Advanced Assignment: Complete the activity using a piece of literature. Consider assigning a short story to the class, or ask students to bring in a novel they’ve recently read. Students should choose two or three paragraphs and should copy the paragraph into a file so they can work with the text.

Then, based on what podcasts you have assigned for pre-class work, ask students to do one of the following:

  • Delete all commas.
  • Delete all periods.
  • Replace all semicolons with periods and all periods with semicolons.
  • Replace all question marks with exclamation marks.
  • Replace dashes with parentheses and parentheses with dashes.
  • Replace all instances of “and” with an ampersand (&).
  • Delete all quotation marks.

Ask students to write a brief reflection answering the following questions:

  • How does this change affect the clarity or my understanding of the passage?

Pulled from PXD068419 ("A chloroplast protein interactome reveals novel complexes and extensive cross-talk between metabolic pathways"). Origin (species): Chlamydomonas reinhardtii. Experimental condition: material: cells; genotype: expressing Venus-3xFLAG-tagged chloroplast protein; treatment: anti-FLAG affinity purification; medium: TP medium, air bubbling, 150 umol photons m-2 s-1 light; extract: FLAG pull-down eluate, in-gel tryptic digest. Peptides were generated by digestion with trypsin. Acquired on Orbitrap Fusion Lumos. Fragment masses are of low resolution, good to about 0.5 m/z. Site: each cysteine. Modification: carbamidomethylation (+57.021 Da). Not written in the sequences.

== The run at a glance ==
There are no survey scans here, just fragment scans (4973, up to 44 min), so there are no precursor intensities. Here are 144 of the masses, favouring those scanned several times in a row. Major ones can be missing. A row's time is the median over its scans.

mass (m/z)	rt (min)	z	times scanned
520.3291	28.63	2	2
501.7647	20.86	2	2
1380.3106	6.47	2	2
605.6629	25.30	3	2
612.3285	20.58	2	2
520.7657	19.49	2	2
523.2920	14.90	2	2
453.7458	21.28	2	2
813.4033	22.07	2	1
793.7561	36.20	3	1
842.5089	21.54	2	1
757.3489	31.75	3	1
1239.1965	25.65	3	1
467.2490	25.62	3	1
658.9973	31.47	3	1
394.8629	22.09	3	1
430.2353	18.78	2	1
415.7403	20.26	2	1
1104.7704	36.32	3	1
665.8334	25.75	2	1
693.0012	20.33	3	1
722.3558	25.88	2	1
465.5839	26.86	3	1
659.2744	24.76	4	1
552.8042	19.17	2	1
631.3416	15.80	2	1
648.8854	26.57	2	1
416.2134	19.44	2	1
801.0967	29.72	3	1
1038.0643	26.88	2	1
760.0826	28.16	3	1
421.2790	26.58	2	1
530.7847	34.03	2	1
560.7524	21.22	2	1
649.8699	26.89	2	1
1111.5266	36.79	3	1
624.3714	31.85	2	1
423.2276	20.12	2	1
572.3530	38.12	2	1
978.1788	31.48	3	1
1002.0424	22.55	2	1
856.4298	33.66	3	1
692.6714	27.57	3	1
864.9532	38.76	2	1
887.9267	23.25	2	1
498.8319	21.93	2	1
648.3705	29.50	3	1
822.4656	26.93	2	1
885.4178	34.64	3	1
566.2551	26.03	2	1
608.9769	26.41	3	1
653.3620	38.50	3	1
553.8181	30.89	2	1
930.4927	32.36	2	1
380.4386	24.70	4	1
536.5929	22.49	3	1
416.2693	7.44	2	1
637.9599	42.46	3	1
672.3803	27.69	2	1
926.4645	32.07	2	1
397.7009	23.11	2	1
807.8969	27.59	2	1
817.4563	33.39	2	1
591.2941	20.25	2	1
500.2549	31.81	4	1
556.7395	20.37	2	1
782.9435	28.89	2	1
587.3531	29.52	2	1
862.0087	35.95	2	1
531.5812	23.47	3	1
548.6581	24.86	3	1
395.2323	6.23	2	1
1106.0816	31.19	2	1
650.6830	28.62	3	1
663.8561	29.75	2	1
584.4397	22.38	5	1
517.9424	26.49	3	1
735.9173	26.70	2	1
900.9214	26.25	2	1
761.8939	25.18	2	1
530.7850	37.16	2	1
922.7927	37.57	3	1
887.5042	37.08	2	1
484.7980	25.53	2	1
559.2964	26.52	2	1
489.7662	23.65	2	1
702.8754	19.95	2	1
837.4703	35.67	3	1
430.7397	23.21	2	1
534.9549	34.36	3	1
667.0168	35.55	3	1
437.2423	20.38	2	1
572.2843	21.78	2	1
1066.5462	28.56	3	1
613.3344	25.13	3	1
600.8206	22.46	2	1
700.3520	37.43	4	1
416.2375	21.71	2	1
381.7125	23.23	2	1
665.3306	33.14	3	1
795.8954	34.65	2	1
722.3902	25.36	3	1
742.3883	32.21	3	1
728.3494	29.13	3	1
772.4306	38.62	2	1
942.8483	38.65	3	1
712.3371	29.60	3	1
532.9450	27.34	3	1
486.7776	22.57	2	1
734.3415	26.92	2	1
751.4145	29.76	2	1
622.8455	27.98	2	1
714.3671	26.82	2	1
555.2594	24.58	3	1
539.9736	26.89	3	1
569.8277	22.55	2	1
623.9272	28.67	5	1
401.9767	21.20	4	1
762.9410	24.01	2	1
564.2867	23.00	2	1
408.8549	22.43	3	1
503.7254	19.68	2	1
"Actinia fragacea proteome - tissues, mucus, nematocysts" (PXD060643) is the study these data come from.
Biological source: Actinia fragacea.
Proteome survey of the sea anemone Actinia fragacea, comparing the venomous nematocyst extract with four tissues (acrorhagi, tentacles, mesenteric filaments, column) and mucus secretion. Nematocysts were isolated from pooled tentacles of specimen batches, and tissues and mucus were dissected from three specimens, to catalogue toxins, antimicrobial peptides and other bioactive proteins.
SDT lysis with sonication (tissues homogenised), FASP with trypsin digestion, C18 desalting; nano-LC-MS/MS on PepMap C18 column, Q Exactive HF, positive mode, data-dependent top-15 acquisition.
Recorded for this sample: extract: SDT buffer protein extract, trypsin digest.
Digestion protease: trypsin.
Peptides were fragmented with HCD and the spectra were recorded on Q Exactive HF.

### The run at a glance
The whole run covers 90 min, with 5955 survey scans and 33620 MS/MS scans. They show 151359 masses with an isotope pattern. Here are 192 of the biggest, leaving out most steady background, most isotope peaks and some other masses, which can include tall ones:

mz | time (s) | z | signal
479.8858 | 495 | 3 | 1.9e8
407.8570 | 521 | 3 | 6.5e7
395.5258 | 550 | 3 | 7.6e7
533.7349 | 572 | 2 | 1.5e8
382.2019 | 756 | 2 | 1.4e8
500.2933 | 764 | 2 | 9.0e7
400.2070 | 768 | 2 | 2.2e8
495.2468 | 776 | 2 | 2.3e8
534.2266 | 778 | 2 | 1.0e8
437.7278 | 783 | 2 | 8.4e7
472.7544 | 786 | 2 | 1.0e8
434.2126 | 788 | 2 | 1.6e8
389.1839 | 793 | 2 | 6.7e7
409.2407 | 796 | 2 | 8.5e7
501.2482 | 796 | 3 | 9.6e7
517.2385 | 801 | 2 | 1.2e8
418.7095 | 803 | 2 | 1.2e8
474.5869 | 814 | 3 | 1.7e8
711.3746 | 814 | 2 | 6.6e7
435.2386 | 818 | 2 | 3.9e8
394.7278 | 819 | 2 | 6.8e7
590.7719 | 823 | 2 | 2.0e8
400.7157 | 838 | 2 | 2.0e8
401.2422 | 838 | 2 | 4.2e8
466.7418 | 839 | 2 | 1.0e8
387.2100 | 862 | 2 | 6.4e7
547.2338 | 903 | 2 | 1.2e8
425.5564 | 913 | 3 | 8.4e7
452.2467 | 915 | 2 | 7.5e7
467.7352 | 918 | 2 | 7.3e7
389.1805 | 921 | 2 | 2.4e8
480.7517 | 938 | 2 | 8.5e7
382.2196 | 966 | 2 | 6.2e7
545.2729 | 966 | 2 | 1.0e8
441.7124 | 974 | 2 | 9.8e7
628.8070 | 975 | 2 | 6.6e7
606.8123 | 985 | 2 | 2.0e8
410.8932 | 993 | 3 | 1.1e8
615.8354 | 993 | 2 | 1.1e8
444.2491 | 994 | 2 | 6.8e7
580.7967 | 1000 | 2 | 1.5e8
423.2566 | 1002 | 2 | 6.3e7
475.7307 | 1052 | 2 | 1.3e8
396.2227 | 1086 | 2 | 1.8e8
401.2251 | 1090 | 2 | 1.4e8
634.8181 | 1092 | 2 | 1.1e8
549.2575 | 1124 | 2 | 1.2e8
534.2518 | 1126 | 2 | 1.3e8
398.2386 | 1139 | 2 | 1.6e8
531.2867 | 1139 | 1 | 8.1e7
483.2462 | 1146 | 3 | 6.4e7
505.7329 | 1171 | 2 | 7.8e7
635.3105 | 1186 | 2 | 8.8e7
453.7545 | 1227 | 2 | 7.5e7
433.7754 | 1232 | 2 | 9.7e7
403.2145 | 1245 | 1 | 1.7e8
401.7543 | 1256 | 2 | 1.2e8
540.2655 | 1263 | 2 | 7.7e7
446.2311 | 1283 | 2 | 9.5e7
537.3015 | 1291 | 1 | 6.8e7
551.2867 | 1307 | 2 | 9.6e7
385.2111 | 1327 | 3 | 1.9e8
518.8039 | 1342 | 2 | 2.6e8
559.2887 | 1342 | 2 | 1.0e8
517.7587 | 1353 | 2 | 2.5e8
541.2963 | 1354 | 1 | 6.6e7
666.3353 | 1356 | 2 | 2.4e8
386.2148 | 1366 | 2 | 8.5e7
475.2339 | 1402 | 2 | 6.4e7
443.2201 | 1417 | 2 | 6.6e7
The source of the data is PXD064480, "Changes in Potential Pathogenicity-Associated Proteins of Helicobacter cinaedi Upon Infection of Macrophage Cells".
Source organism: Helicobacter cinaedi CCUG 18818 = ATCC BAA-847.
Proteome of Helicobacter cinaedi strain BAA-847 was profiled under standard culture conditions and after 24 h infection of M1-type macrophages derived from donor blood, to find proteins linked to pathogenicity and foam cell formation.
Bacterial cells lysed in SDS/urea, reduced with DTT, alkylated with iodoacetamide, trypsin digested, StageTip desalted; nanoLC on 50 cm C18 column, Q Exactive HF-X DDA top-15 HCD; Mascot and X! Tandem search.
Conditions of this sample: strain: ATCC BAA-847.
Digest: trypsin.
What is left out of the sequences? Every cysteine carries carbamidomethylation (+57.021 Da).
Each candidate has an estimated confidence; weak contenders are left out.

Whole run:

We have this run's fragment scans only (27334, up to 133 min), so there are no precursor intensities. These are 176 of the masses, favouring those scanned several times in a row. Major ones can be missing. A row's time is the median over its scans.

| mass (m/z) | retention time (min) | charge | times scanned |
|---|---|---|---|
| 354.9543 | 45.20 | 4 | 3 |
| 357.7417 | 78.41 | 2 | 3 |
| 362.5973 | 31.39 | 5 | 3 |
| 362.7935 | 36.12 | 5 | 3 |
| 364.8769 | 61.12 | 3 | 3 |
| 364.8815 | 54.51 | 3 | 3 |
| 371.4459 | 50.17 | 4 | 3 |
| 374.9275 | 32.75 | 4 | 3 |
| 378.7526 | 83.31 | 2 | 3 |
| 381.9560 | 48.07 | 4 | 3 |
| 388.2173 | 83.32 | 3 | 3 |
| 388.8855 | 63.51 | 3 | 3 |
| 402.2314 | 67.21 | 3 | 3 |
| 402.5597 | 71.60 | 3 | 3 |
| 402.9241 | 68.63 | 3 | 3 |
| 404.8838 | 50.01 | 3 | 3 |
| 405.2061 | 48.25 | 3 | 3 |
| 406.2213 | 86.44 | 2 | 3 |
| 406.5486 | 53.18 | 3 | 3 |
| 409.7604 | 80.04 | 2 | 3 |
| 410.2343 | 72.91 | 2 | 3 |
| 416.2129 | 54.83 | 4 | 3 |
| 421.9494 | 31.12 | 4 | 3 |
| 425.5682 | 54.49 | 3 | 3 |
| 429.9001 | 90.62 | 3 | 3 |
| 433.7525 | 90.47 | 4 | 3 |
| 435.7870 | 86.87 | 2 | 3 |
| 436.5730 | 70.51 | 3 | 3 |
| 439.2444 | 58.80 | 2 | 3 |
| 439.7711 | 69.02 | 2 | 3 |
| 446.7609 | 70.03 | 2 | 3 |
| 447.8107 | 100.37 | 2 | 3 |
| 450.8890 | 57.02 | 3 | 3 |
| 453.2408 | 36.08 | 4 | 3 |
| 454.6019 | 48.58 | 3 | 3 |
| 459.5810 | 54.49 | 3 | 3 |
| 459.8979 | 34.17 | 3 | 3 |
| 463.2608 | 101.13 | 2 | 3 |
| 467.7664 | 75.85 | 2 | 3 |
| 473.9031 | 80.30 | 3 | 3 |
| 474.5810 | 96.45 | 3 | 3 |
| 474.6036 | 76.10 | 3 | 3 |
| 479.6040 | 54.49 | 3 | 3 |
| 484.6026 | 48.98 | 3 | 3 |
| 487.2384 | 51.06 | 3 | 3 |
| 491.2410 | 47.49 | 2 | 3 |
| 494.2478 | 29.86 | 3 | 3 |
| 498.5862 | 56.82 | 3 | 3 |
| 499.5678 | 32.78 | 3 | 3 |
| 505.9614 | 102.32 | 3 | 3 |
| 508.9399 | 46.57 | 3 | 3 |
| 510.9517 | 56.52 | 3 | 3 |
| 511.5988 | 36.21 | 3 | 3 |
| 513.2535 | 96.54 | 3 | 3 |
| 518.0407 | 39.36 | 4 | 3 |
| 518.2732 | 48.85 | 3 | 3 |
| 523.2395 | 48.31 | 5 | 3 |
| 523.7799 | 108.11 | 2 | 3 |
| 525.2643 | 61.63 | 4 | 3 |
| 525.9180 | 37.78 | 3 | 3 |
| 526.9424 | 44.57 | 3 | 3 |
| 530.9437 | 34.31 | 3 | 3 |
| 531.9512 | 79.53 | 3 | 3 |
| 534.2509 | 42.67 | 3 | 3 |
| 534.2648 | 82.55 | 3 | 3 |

• How does the tone change—or not change—due to these edits?
  • If I were writing this passage, what punctuation choices would I have made?
  • What literature have I read that uses unexpected or nontraditional punctuation?

 

This semester, be sure to check out our other Grammar Girl assignment ideas. You can access previous posts from the Bedford Bits home page or by visiting “30+ Grammar Girl Assignments for Your Next Class” on the Quick and Dirty Tips website (these assignments are based on some of the blog posts, and six of them include downloadable PDFs!).

 

Have you used Grammar Girl—or any other podcasts—in your classes? Let us know in the comments. We’d love to hear from you and learn about how you are using podcasts this semester—or in past semesters!

 

Credit: "Punctuation marks made of puzzle pieces" by Horia Varlan is licensed under CC BY 2.0